The following tweet hit me this morning:
As a fellow pastor, I was shocked and nodding in agreement at the same time. I can understand why so many pastors are throwing in the towel. COVID really placed some stress on pastors, so on one level, it’s not a surprise.
That said, I think COVID was more of an accelerant than a cause. A lot of the causes were taking place long before the lockdown. There are a lot of things happening in our culture that leave clergy feeling depressed, ignored and unappreciated. At some point, they just give up and leave.
I’m still hanging on. I haven’t given much thought to leaving the ministry-yet. But the last year has been depressing. There is this feeling that I’m doing all of this for nothing. You get the feeling that people don’t really care about faith, or about the congregation they belong to. I’ve been working in trying to help turn around a small church in the Twin Cities suburbs, but at times I wonder if the congregation really cares if the congregation survives or not.
You work to welcome visitors doing whatever is possible to greet them and they end up going to a larger church down the street. Others attend for a while and then just stop coming. As much as we talk about the church as a community, it feels more and more like your church is in the bargain bin, as people go for the shinier model on the endcap. People going to church now feel at times like consumers instead of adherents. Yes, I know that back in the 50s, people went to church because it was the thing to do, but even those people were dedicated to the institution than it seems today.
But it isn’t just local issues, as important as they are to pastors. I think there are larger issues that are making an impact on the local church. There’s that poll that shows the number of people who go to church has dipped below 50 percent. There are articles like this one by Shadi Hamid that talk about how politics has taken the place of religion in our society. Actual religion, the one about God and Jesus isn’t as sexy as Donald Trump or Elizabeth Warren.
A pastor from Michigan was spot in his response to Dan White:
That sense of discouragement is such a marked difference from where I was at a decade ago. Back then I was an Associate Pastor at a changing congregation and I wrote a blog post called “Faith in Low Tide.” It was a response to a post written by the late theologian Loren Mead about how to maintain your faith at a time when the church is changing so much. I look back at what I wrote and I seemed so full of a sense of hope:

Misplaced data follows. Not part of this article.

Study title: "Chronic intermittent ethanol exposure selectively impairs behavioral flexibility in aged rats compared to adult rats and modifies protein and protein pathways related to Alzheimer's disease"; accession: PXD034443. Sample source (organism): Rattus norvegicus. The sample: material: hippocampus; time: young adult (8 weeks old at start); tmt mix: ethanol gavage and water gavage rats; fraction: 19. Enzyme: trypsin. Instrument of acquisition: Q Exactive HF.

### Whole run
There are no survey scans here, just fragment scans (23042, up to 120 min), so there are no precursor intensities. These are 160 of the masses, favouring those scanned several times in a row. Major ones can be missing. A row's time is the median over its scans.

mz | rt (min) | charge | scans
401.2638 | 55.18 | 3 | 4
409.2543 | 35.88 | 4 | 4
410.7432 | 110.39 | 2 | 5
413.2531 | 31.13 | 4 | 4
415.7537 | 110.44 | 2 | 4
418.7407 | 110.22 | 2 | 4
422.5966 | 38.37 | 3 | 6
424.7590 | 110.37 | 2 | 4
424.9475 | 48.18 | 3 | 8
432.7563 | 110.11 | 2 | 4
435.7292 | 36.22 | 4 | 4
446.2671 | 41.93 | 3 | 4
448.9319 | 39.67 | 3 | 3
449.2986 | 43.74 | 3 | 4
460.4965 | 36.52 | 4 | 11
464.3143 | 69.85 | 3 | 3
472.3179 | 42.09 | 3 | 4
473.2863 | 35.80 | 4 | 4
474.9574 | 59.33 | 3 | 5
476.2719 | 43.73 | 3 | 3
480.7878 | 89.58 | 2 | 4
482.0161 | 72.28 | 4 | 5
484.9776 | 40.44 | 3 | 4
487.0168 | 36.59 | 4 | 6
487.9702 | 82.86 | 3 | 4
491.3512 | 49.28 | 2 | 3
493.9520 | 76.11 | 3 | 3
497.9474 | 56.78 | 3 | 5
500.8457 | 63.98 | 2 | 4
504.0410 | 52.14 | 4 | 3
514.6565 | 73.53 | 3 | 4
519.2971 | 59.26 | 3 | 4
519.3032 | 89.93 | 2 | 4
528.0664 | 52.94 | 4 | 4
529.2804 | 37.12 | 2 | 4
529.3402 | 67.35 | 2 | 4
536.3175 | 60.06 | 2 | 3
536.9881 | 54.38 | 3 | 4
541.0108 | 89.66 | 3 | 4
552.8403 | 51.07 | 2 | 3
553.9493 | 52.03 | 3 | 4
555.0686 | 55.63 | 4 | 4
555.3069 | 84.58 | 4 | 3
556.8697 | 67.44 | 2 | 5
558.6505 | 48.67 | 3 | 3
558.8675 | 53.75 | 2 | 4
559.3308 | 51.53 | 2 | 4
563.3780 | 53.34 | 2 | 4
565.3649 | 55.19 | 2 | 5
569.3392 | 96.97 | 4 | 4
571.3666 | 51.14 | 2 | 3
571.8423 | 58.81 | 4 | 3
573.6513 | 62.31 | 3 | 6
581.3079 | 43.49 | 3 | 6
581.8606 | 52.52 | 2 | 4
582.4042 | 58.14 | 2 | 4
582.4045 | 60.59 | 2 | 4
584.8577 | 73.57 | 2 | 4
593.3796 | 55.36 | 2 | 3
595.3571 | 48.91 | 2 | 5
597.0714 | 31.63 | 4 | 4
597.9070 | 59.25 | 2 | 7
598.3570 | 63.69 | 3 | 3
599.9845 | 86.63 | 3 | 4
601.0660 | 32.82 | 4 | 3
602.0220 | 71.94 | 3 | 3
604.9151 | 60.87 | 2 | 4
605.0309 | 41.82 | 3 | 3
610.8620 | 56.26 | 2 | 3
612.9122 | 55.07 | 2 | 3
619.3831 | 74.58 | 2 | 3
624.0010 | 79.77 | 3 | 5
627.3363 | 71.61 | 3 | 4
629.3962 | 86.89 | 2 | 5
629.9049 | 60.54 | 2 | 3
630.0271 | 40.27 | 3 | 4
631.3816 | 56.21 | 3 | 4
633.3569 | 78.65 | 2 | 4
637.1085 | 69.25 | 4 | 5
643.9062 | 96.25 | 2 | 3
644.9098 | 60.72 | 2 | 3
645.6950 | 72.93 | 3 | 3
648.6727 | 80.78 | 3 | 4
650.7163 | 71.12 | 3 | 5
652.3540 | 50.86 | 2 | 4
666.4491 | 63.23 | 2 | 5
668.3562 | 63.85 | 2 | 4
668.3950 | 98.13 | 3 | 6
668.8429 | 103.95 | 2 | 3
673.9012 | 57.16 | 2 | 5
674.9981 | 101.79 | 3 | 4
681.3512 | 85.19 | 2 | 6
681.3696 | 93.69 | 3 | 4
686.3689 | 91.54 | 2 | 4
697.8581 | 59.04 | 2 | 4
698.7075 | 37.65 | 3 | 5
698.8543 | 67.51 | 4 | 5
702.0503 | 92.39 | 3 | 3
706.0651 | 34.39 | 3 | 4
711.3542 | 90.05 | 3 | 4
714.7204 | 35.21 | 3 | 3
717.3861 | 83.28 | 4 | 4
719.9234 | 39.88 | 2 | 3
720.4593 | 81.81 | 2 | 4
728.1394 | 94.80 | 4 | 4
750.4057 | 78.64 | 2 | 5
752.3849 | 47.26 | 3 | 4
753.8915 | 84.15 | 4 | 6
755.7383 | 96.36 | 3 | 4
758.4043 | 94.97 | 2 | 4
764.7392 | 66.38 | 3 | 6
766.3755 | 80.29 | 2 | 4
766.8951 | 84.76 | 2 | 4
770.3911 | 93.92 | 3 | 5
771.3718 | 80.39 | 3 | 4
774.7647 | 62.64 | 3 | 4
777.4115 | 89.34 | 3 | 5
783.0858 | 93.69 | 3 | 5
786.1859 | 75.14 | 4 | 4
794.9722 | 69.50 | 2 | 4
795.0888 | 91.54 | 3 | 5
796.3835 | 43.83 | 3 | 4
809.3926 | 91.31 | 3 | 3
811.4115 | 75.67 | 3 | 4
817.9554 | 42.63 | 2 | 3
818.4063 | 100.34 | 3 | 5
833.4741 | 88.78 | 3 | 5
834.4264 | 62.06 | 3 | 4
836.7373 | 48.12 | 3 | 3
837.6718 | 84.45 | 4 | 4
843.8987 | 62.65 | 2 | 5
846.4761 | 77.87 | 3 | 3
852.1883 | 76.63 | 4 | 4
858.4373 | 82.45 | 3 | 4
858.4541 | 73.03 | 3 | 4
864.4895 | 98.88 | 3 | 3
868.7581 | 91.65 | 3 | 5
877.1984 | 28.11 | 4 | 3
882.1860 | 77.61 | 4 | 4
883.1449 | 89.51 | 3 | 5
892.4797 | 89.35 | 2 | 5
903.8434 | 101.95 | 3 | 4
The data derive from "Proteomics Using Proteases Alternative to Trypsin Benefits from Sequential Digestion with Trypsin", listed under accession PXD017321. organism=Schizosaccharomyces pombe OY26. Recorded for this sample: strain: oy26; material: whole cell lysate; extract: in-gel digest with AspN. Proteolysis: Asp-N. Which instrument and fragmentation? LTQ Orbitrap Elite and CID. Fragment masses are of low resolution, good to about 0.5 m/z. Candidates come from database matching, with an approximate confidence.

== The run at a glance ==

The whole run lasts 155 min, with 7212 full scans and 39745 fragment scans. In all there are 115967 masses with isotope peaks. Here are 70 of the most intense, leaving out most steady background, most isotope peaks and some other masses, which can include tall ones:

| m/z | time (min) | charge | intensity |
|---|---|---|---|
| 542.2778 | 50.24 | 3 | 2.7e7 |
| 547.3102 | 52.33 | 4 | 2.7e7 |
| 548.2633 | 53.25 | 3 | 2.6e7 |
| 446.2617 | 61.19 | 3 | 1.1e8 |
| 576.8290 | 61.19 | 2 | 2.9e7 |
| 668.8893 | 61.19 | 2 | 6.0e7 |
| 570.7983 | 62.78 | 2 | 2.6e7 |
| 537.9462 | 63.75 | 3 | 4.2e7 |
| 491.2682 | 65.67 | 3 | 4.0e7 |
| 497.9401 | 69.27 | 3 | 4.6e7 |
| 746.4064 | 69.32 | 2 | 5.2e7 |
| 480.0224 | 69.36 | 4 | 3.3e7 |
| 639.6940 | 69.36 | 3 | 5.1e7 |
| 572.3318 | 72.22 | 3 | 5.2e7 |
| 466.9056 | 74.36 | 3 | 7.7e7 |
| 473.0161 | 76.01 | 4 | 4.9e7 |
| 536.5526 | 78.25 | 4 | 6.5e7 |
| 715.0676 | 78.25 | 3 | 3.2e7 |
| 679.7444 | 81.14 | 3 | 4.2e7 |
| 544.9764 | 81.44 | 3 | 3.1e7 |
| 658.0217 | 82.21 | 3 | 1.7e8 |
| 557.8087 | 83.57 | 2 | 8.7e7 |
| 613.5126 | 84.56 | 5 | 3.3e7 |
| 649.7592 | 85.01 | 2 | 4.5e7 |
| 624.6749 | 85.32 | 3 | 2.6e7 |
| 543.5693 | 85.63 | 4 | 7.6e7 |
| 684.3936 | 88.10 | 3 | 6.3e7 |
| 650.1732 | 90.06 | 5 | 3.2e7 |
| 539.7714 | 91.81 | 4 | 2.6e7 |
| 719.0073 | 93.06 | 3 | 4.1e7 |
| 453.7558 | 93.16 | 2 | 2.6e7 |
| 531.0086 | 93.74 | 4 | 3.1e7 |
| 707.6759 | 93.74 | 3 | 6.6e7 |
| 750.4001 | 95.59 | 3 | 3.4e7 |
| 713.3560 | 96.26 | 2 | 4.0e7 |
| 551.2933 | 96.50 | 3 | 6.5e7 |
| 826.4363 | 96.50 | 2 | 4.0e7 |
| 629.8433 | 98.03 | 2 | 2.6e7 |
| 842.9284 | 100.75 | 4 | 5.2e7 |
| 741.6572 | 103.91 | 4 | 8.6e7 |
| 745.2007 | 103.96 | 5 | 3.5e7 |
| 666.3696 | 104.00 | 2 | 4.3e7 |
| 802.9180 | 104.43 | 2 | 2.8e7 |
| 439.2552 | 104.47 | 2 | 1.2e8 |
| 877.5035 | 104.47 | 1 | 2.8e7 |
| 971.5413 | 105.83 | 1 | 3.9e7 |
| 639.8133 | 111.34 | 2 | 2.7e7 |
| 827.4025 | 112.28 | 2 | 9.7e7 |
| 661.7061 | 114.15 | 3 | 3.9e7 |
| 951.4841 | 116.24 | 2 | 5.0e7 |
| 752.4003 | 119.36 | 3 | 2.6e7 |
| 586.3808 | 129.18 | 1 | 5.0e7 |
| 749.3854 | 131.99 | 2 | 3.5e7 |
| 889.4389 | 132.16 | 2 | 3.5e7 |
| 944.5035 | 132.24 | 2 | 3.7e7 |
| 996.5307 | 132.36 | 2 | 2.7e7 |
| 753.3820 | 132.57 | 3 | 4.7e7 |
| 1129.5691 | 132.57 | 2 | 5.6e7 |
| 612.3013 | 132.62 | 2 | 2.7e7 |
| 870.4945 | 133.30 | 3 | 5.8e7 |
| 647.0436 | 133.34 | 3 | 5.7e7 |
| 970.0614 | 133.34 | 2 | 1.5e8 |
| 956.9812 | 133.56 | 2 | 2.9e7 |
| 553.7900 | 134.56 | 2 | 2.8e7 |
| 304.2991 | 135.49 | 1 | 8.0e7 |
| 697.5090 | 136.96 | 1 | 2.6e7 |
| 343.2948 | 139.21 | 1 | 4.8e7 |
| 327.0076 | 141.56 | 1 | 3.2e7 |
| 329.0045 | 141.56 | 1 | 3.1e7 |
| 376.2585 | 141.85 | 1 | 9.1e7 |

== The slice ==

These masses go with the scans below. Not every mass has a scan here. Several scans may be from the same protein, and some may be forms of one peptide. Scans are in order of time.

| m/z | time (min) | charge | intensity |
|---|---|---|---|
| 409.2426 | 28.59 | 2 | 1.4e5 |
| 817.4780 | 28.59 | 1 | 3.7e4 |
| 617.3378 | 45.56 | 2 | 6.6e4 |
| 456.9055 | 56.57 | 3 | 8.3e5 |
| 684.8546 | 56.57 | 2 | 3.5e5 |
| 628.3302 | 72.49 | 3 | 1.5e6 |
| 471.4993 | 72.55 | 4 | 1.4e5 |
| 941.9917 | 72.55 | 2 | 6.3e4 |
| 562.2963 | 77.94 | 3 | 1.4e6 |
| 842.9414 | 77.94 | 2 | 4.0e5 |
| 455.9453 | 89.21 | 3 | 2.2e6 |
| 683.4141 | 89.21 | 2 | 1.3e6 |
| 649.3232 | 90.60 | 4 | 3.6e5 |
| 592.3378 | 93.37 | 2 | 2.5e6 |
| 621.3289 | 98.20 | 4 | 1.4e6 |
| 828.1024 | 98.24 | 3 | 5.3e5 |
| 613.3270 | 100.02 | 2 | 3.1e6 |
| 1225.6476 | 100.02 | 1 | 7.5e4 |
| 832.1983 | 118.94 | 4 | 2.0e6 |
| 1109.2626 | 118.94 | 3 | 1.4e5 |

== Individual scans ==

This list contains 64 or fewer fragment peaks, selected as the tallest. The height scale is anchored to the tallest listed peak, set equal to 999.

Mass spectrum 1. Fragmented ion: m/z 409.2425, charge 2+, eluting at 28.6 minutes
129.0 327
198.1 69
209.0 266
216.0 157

First Christian is a church trying to accept the fact that it’s not a big church anymore. In fact, it’s more of a small church these days. There are two ways to respond to that, and I see both at times. Sometimes in the same person.
One way to respond is with anxiety. Pastors feel anxious because they want to do something, anything, to make the church “successful” again. We might not want to admit it, but I think deep down, we pastor-types want to see the church grow numerically and tend to think it numbers. We get mad that the congregation isn’t “doing anything” to allow themselves to grow. We get mad at ourselves for not being able to make the congregation grow. Lay folk also get anxious that the church isn’t growing and get mad at each other and frustrated at the pastor for…well, you know what I’m getting at.
The other response is to just get out there just do stuff. You go on mission projects or decorate your car and fellowship with others on a nice, sunny day. You basically walk in faith and just keep being faithful, feeding the poor, learning more about God and having fun.
In many ways, I am the pastor that I was warning about. But so much has changed since those sunny days when I wrote that article. The difference is that I am way beyond anxious, I feel discouraged.
What’s the answer for pastors? I really don’t have the answer. But I think something that Mead said back in 2010 still makes sense: learn to be faithful. Mead wrote the following:
Work on your own faith. We KNOW how to keep spirits up when things go well. We DON’T know how to thrive when things blow up on us. Find the things that feed your spirit — what are they? Study? Periods of quiet? Hard exercise or strenuous games? Deep conversation with colleagues or friends? Special spiritual exercises or worship? Carpentry or Gardening? Going on retreat or to conferences? Music — listening to it or making it –whichever is right for you. Remember the Psalms? — they are obviously what Jesus turned to when things went badly for him. Try them. Whatever it is, be sure to make time for it. And do it. Find. If you haven’t already, what feeds your soul and do it. Don’t let ANYTHING get in the way of your own renewal.
I feel the need more and more to make sure that at the very least, I am trying to keep doing faith practices. I’m trying to keep a regular schedule with devotions and prayer. Maybe I need to find a Bible Study for myself. In the midst of the storm, you keep trusting in God even when it seems that God is silent or on a vacation.
There is an old spiritual that comes to mind right now: “We’ve come this far by Faith.” The lyrics go like this:
We have come this far by faith,
Leaning on the Lord,
Trusting in His holy Word,
He’s never failed us –yet.
Singin’ oh, oh, oh, can’t turn a-round,
We’ve come this far by faith.
I feel I have to have faith in God, not that things will dramatically change, but that God is faithful to me and I’m learning to be faithful to God in the storms of life. Many pastors are dealing with those storms as well. I can’t tell you to stand strong in the faith, that has to come from you. I can’t tell you that I won’t turn around and leave. I hope that doesn’t happen, but I can’t make promises. All I can do is remain faithful and trust that in the midst of earthquakes and windstorms a still small voice will be made known to me.
You can listen to a podcast based on this article by going here.